window is sufficiently diffused, a large mirror across from the window
    may work.
    Ferdie, Sep 5, 2004
  4. scott

    Colin D Guest

    For full length or waist shots, the kit lens has adequate focal range,
    and despite its inexpensive price it is a good lens for the job.

    You will probably need some lights, since ordinary room lighting is not
    adequate, either in quantity or direction. You can get by with three
    lights, one 'main', generally at 45 deg or so from the camera line, one
    on the other side at about half the intensity to fill in shadows etc,
    and one behind the model and high, for hairlight effects - maybe a
    fourth to light the background to eliminate shadows. This basic setup
    may well be modified to enhance the clothing etc that is being
    modelled. A source of cheap and reasonably powerful lamps is the
    quartz-halogen floodlights sold at hardware stores, usually ranging from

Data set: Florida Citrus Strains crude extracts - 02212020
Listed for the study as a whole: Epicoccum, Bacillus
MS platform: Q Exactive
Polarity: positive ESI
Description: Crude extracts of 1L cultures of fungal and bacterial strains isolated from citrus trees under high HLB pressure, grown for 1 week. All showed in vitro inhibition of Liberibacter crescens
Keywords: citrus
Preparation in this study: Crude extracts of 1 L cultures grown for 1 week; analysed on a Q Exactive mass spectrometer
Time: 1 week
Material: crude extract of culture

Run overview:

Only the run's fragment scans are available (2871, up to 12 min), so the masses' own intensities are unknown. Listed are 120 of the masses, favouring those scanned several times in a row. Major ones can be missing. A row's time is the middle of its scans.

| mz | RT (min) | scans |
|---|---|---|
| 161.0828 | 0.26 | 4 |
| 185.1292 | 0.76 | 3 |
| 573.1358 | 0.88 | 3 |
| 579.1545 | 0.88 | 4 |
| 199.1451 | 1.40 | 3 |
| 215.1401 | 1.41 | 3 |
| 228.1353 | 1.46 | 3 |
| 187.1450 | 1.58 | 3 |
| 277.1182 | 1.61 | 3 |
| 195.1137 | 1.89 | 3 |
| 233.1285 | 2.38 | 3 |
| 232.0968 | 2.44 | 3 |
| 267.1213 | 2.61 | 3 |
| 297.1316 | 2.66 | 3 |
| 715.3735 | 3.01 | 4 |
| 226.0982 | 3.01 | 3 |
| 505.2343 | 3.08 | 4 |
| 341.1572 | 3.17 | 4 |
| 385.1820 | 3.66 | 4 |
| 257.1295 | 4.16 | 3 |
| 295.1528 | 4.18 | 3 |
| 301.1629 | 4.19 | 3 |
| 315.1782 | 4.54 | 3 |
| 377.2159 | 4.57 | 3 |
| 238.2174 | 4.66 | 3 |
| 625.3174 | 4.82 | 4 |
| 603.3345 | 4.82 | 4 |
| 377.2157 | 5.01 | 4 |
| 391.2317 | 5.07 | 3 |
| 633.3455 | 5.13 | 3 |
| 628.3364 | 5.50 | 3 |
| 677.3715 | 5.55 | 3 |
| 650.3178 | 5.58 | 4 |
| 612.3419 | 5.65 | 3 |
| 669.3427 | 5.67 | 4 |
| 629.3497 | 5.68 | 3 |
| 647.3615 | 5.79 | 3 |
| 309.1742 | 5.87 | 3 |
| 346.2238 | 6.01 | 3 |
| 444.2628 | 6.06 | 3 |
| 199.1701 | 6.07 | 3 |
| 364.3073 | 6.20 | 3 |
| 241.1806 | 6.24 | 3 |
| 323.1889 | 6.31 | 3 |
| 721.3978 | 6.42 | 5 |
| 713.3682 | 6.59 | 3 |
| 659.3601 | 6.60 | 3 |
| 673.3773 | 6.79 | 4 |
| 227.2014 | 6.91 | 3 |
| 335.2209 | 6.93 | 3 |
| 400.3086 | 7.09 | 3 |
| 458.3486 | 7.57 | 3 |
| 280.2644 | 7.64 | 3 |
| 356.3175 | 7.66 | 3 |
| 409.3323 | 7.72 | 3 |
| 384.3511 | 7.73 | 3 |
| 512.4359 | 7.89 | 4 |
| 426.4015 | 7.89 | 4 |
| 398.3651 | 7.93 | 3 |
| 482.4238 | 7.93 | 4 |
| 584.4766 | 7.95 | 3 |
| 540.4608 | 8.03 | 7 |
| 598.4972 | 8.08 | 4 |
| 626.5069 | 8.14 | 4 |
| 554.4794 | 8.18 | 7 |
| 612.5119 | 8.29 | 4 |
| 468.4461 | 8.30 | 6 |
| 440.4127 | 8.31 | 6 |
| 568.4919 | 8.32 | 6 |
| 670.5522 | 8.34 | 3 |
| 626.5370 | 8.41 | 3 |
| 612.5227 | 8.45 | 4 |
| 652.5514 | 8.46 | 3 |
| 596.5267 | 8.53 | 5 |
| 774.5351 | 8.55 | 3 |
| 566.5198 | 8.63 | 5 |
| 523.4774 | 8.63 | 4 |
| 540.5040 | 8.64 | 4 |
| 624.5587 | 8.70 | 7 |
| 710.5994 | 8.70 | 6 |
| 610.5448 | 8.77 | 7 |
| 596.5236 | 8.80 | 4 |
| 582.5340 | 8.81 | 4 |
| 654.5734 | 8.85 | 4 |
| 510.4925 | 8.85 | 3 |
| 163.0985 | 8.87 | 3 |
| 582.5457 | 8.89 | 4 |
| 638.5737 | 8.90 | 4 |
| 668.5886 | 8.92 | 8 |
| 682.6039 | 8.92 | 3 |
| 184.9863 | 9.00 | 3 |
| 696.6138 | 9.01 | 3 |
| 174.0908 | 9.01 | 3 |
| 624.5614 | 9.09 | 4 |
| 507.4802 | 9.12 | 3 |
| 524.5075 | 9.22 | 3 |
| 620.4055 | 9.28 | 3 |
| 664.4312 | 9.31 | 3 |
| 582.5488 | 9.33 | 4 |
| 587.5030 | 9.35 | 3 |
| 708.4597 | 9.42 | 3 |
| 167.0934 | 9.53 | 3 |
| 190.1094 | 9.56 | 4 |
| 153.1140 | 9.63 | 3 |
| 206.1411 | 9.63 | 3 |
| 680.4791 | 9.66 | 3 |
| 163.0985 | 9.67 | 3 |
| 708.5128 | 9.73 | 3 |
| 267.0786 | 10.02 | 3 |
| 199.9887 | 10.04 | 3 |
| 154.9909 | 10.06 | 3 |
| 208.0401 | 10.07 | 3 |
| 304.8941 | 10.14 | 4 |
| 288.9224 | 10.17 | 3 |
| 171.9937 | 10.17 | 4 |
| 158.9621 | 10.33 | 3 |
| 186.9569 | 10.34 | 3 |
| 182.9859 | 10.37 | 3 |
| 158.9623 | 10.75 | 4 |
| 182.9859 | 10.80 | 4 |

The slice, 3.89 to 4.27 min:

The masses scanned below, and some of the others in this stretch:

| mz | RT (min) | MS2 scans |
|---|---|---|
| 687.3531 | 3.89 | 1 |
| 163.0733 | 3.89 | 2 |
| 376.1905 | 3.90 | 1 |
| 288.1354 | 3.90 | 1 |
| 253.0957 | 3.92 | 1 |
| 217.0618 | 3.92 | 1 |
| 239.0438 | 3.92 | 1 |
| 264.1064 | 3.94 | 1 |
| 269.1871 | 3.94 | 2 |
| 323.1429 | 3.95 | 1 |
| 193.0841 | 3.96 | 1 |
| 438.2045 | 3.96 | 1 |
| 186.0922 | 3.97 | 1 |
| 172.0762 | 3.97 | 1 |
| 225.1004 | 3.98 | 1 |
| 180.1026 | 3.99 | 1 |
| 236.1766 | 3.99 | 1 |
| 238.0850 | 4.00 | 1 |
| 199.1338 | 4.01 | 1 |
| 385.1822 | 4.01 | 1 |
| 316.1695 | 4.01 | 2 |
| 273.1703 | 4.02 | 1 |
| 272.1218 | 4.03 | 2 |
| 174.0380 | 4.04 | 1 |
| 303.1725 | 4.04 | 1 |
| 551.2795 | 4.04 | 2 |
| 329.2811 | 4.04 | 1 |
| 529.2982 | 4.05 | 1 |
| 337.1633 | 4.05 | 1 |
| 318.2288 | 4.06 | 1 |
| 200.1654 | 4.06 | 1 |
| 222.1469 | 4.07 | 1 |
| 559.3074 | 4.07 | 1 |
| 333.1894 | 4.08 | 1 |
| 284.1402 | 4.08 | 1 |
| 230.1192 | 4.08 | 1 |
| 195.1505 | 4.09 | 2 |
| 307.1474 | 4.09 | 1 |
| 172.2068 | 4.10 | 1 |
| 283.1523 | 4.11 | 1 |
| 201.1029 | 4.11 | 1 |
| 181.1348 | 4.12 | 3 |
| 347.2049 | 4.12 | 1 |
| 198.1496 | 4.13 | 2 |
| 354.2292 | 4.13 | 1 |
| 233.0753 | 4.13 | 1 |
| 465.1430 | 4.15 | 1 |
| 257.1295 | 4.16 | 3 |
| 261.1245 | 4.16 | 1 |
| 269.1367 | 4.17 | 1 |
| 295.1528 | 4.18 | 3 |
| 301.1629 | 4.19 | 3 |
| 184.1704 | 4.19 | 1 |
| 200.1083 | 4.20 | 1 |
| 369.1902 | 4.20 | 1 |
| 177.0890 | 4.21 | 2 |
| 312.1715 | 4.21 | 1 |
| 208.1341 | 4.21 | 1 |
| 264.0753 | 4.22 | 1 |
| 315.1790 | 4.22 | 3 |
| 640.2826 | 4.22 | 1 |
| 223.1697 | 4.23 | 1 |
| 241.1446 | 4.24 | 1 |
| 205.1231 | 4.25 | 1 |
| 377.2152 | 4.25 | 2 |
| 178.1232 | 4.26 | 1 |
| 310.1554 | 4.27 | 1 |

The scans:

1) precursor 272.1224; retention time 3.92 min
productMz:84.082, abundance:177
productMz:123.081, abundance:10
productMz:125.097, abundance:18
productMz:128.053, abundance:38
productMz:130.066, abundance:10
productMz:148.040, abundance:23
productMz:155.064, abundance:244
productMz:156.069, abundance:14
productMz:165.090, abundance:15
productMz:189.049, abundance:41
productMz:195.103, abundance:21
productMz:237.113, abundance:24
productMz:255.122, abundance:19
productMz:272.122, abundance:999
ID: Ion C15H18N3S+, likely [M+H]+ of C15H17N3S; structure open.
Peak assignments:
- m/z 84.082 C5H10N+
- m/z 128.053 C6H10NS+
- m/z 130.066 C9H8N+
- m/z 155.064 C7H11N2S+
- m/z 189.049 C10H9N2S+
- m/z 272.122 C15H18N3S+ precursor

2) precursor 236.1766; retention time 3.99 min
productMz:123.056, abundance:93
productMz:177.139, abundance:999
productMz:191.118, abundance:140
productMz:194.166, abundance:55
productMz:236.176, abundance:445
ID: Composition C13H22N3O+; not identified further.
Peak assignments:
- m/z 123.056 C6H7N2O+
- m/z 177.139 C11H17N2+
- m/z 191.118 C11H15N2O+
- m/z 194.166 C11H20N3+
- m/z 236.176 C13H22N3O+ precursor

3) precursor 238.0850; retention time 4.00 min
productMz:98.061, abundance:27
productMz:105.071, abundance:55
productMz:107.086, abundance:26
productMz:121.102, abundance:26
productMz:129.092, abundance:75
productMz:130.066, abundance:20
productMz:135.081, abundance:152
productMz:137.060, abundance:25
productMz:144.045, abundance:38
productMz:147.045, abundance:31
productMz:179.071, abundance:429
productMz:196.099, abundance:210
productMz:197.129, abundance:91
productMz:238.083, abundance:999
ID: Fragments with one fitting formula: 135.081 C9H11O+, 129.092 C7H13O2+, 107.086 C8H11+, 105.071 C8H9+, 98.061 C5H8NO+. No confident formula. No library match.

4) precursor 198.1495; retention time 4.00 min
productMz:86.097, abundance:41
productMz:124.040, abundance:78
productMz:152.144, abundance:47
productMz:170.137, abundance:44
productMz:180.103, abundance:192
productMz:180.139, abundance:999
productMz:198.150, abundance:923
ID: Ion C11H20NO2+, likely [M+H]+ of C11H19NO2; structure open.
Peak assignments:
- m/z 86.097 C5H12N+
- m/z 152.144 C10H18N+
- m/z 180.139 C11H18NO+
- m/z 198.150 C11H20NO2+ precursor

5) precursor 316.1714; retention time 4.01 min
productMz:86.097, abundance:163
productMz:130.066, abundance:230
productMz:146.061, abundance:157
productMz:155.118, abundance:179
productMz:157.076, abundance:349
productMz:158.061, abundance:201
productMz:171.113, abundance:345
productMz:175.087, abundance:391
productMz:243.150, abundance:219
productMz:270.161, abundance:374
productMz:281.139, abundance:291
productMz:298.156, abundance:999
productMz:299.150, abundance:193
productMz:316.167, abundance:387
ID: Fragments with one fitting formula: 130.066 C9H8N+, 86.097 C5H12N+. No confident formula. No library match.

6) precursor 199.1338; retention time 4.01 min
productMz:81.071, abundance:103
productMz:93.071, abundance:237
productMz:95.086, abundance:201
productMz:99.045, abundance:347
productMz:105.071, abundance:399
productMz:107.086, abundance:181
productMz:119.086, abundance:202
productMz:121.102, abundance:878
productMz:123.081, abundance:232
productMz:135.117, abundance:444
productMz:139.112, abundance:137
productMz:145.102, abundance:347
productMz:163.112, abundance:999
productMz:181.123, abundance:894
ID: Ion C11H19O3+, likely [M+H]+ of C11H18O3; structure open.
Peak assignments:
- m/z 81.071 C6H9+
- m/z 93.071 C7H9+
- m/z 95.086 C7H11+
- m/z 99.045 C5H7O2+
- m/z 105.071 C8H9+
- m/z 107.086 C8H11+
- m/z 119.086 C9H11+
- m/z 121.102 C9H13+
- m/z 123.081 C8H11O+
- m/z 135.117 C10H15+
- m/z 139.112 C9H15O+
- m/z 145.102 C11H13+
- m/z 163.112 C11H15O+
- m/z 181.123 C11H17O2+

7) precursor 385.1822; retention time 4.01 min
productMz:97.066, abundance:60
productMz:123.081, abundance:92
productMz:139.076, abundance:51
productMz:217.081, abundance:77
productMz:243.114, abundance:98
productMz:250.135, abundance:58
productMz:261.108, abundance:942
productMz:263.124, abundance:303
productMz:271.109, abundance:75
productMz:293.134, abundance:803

150 watts or so up to 500 or 1000 watts (probably available for hire),
    and the D-Rebel can give excellent color balance with these lights.

    Use the custom white balance function with whatever lights you end up
    using for the best results. I use a reasonably fast ISO setting, say
    400 which allows some stopping down with a still reasonable shutter
    speed. Use Neat Image, a freebee noise-reducing program available on
    the 'net, to smooth out any noise in the shot - it's pure magic for
    fabric and skin texture.

    Peruse a few fashion and mail-order clothing magazines for ideas on
    poses etc. Get your sister to pick out a few shots she likes, and try
    to emulate those shots. Try to work out the lighting used, look for
    reflections in the model's eyes, shadow directions, background shading,
    etc. for the shots you like. Nothing is worse than starting out to take
    this sort of shot with no idea how you're going to proceed.

    let's know how you go.

    Colin D.
    Colin D, Sep 5, 2004
  5. scott

    Mxsmanic Guest

    Shoot outdoors in diffuse daylight. Bring a couple of reflectors and an
    assistant (your sister would suffice). Shoot at large apertures and
    moderately high speeds. That should be fine.
    You don't need a tripod if you have plenty of light, as you would
    You're going to be holding the camera, so you don't even need a local